Has the BA card just become a “must have” Chase card?

UPDATE: Terms for the surcharge credit are now live.  Please see: BA Visa $200 Award Fee Credit. 8 things you need to know.

British Airways’ Club Suites (business class seats) on their new A350 aircraft include doors that close for privacy.

I recently posted a list of “must have” cards from Chase.  Chase has a lot of great cards but, thanks the 5/24 Rule, you can’t have them all.  In my prior post on this topic, I listed the following as “must have” cards (see the original post for more details):

If you are able to sign up for business cards, then I recommend the following line-up of Chase cards:

  1. Sapphire Reserve: Earn 3X Ultimate Rewards points for travel & dining.  Points worth 1.5 cents each towards travel.  It may make sense to start with the Sapphire Preferred card (since it has a higher signup bonus) and then upgrade to the Sapphire Reserve later.
  2. Ink Business Cash: Earn 5X Ultimate Rewards points at office supplies and 5X cellular/landline/cable (on up to $25,000 in total purchases in 5x categories annually); and 2X gas and restaurants.
  3. Ink Business Unlimited: Earn 1.5X Ultimate Rewards points for all other spend.
  4. United Explorer: When the annual fee comes due after a year, consider downgrading to the no-fee United card which preserves this card’s best features: Improved economy saver award availability, and last seat standard economy award availability.
  5. World of Hyatt:  Keep for the annual free night certificate.  Consider spending $15K per year for a second certificate, especially if you pursue Hyatt status since you’ll earn 2 elite qualifying nights with each $5K spend.

If you are not interested in signing up for business cards, then I recommend the following Chase cards:

  1. Sapphire Reserve: Earn 3X Ultimate Rewards points for travel & dining. Points worth 1.5 cents each towards travel.  It may make sense to start with the Sapphire Preferred card (since it has a higher signup bonus) and then upgrade to the Sapphire Reserve later.
  2. Freedom Unlimited: Earn 1.5X Ultimate Rewards points for all other spend.
  3. United Explorer: When the annual fee comes due after a year, consider downgrading to the no-fee United card which preserves this card’s best features: Improved economy saver award availability, and last seat standard economy award availability.
  4. World of Hyatt:  Keep for the annual free night certificate.  Consider spending $15K per year for a second certificate, especially if you pursue Hyatt status since you’ll earn 2 elite qualifying nights with each $5K spend.

The only airline-specific card I included int he above lists was the United Explorer card.  And I included that one because it’s remains valuable even after downgrading to the no-fee version of the card.  But now I’m wondering if the British Airways Visa ought to be added to the list?

New card features

According to One Mile at a Time, Chase and British Airways have announced enhancements to the BA Visa card:

  • 2X on hotel purchases
  • Up to $600 per year in rebates for carrier imposed surcharges on awards
    • $200 for BA first or business class
    • $100 for BA premium economy or economy
    • Max 3 rebates per year

2X on hotels is not interesting at all.  Many cards offer that much or more for travel purchases.  But the fuel surcharge rebate is very interesting.

Why the fuel surcharge rebate is interesting

If you’ve ever searched AA.com for business or first class awards to Europe, then you already know why this matters.  At first, you’ll see a wonderful calendar full of promise, like this:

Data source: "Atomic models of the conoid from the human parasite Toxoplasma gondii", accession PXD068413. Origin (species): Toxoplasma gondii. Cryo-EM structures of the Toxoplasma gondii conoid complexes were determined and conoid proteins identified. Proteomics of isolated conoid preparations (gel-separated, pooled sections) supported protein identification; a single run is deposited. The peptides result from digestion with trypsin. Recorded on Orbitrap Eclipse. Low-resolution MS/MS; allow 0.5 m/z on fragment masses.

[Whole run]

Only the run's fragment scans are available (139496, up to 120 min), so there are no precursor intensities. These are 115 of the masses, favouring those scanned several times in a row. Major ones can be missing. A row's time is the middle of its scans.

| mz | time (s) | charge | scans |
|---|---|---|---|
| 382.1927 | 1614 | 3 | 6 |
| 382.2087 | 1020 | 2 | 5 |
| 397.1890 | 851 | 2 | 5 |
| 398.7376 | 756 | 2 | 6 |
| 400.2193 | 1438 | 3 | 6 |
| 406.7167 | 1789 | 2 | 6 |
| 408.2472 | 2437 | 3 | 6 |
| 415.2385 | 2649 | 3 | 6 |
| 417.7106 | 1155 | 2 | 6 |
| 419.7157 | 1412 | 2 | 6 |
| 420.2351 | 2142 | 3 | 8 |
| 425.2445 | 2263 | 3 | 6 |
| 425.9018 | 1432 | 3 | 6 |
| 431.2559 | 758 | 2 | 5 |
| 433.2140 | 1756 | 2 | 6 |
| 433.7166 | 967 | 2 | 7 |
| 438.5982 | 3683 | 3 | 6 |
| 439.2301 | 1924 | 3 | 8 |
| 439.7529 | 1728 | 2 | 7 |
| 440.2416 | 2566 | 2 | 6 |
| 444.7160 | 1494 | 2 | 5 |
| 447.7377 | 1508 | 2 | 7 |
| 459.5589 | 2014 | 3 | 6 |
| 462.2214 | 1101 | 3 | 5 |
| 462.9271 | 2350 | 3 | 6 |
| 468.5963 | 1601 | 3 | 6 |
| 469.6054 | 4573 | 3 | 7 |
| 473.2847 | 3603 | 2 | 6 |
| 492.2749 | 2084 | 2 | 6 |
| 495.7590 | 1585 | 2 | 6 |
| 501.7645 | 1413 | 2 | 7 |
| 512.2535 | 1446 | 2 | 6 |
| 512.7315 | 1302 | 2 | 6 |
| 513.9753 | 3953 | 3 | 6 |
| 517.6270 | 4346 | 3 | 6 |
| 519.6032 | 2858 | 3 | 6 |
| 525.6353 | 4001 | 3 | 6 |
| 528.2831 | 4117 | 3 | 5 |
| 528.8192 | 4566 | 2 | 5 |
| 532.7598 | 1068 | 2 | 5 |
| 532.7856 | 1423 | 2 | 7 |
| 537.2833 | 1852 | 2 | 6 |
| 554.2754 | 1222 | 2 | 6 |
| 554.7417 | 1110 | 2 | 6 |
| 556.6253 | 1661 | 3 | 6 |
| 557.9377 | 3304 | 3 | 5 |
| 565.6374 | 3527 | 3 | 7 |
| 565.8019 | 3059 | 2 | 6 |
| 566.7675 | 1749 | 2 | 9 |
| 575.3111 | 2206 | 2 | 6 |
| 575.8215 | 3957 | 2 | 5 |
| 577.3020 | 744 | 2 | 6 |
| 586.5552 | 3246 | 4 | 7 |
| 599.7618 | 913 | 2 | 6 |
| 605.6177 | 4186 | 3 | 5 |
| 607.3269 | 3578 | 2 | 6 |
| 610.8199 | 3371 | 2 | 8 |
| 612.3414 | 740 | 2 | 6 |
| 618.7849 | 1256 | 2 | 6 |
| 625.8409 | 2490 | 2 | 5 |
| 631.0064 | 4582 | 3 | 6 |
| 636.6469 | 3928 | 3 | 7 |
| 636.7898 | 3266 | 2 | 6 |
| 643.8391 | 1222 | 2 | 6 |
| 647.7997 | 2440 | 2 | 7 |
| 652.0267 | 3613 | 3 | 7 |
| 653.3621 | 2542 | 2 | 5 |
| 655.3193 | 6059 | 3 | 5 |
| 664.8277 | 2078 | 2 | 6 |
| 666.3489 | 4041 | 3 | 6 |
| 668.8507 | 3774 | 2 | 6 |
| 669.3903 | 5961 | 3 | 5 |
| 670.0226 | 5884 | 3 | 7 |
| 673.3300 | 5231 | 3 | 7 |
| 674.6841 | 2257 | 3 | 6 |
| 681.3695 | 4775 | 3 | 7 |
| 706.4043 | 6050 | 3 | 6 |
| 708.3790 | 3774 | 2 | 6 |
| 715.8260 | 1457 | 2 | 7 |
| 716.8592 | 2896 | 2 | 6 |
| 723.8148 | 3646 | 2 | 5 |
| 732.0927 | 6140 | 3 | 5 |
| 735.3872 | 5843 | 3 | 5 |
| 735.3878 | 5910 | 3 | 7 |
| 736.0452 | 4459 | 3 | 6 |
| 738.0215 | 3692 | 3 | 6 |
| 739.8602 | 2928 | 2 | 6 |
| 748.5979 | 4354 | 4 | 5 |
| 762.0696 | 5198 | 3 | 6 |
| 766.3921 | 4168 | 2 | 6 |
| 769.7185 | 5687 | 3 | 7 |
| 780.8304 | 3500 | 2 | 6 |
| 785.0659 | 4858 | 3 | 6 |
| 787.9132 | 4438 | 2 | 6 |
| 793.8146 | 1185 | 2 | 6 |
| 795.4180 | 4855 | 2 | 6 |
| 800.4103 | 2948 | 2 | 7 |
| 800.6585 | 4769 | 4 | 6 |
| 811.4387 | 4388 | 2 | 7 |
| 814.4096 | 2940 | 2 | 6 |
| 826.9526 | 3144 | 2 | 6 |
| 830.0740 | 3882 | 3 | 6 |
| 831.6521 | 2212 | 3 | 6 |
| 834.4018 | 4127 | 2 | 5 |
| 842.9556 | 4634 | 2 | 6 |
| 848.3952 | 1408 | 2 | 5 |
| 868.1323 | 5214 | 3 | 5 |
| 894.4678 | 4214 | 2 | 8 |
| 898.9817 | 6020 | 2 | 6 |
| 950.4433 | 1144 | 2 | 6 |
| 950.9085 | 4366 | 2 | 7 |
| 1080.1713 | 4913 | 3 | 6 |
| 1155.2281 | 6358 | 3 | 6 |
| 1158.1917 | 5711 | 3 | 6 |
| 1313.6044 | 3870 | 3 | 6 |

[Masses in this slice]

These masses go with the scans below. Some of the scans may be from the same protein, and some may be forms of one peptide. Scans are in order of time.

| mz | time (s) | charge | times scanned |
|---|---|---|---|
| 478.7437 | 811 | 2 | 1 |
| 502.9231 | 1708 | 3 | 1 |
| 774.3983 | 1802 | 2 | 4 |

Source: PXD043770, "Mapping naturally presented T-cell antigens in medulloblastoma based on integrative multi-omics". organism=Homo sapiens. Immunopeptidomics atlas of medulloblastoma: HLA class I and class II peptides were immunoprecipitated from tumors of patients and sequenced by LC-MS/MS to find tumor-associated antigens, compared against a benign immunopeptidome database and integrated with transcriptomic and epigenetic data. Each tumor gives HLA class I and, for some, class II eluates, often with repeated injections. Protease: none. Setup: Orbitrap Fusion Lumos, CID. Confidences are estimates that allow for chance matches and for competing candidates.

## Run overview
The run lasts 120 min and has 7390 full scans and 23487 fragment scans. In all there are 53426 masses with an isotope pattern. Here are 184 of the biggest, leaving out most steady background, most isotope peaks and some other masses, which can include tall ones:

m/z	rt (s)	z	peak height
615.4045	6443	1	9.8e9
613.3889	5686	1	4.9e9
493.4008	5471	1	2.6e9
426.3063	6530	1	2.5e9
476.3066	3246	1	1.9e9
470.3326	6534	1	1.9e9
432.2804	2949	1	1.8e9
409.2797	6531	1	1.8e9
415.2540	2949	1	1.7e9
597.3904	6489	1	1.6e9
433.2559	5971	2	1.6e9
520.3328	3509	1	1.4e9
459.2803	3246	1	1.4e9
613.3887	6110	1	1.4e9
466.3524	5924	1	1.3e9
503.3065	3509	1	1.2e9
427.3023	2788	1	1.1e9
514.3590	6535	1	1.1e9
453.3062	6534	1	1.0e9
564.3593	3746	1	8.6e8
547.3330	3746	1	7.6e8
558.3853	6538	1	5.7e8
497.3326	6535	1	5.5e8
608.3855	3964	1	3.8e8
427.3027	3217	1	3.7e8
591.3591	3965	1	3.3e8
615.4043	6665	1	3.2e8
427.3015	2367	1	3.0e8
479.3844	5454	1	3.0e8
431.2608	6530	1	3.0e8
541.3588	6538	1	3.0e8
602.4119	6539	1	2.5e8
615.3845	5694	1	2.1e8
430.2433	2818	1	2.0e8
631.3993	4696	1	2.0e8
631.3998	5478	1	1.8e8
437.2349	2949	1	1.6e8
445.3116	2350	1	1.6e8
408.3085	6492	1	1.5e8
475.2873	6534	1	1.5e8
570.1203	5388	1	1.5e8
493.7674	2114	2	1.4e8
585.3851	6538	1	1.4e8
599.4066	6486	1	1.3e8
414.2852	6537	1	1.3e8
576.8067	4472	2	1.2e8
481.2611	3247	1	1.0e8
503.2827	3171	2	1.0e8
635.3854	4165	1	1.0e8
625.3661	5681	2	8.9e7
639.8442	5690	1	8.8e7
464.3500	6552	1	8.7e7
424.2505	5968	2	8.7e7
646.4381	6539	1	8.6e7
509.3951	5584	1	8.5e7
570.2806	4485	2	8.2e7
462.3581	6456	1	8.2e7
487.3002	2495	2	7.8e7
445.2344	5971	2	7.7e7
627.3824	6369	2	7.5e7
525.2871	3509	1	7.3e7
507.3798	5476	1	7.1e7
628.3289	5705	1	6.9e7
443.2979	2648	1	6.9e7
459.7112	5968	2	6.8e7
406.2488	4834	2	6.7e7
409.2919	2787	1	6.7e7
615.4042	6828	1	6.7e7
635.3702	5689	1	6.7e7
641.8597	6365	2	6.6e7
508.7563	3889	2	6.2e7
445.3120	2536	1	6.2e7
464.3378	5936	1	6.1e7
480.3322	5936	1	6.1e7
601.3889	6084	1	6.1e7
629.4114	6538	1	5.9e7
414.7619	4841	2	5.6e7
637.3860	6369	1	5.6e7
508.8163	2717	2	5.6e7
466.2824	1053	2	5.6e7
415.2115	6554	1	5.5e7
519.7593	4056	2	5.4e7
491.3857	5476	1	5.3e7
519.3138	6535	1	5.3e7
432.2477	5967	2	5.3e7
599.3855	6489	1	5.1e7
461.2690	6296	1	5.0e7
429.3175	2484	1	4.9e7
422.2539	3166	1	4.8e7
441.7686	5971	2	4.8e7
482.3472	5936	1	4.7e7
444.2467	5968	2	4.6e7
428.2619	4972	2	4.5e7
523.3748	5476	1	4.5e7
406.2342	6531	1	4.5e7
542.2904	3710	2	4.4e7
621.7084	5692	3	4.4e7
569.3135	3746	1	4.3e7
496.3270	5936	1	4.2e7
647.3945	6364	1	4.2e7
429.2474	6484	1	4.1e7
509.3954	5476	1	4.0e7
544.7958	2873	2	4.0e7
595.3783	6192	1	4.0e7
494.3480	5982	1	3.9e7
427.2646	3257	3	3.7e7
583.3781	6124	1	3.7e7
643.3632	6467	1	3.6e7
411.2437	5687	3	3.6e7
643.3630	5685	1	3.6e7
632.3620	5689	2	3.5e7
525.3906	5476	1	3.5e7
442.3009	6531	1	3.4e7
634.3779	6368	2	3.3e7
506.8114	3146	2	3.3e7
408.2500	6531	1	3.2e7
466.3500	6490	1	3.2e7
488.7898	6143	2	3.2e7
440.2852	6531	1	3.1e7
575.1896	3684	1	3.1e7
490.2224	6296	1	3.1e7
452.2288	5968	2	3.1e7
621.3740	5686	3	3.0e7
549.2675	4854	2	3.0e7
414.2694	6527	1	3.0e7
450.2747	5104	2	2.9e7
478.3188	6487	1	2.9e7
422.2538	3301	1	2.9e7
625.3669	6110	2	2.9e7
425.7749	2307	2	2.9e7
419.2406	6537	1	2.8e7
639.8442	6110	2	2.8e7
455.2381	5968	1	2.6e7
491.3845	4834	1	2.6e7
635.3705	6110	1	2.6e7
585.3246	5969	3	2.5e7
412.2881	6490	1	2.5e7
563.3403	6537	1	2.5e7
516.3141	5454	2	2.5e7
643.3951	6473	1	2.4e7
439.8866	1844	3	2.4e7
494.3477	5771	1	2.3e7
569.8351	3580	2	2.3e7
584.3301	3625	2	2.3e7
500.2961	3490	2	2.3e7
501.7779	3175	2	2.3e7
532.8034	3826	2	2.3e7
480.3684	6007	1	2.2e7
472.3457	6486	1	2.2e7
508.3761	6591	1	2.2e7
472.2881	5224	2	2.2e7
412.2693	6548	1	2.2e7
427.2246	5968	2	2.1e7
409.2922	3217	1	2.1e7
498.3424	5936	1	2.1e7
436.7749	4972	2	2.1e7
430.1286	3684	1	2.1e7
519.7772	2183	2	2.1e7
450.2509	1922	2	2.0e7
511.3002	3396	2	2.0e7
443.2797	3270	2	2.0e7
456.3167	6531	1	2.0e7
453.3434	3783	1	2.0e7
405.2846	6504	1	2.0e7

Wow, saver level business class awards are available almost every day!

But when you click through to a particular day, reality hits.  All of the overseas flights are on BA metal:

This matters because BA flights include absurd surcharges.  In this example, you would have to pay $628.70 for the privilege of using your miles for a one-way business class flight.  If you can find a flight on AA metal, you’d pay only $5.60 in fees!

Surcharges are lower going in the opposite direction, especially if you don’t start in London.  For example, if you book Rome to Washington DC via London, the taxes and fees currently come to $382.33:

While the number of miles will usually differ a lot, taxes and fees are usually similar when you book the same flights with British Airways Avios.  In this case, a search on BA.com revealed a slightly higher point price, but very similar fees: 62,750 Avios plus $384.12 in fees.

One Mile at a Time says that it’s not yet known whether the surcharge rebates will work on one-way awards.  If it does, though, the ability to get back $200 per one-way flight on up to three flights per year is great.  It won’t make BA awards cheap, but it will make them somewhat reasonable.

Update: It appears that one-way awards do work, but only those that originate in the US.  See: Please see: BA Visa $200 Award Fee Credit. 8 things you need to know.

It’s worth noting too that booking BA awards as two one-ways rather than one round trip can save you money (this works with Virgin Atlantic awards too).  For example, consider flying from Washington DC to Rome and back in business class, booked as two one-way awards:

  • DC to Rome, May 25, 2020: 75000 Avios + $ 641.82
  • Rome to DC, June 1, 2020: 62,750 Avios + $384.12 (off-peak award pricing)
  • 2 One-Way Total: 137,750 Avios + $1,025.93

Compare the above to booking a single round-trip award:

  • Round Trip Total: 137,750 Avios + $1,341.55

In this example, you would pay $315 more for the privilege of booking round trip instead of as two one-way awards!

With the BA credit card rebate, the difference will be even greater ($200 more).  If rebates work on one-way awards, then you would get two rebates for this flight by booking the flights separately.  Your new total when booking one-way would be:

  • DC to Rome, May 25, 2020: 75000 Avios + $ 641.82 – $200 = $441.82
  • Rome to DC, June 1, 2020: 62,750 Avios + $384.12 – $200 = $184.12
  • 2 One-Way Total: 137,750 Avios + $625.94

Vs. the following round-trip cost:

  • Round Trip Total: 137,750 Avios + $1,341.55 – $200 = $1,141.55

After the $200 rebates, the difference between booking two one-way awards and one round trip award has grown to $515!

The possible round-trip requirement would make the rebate worthless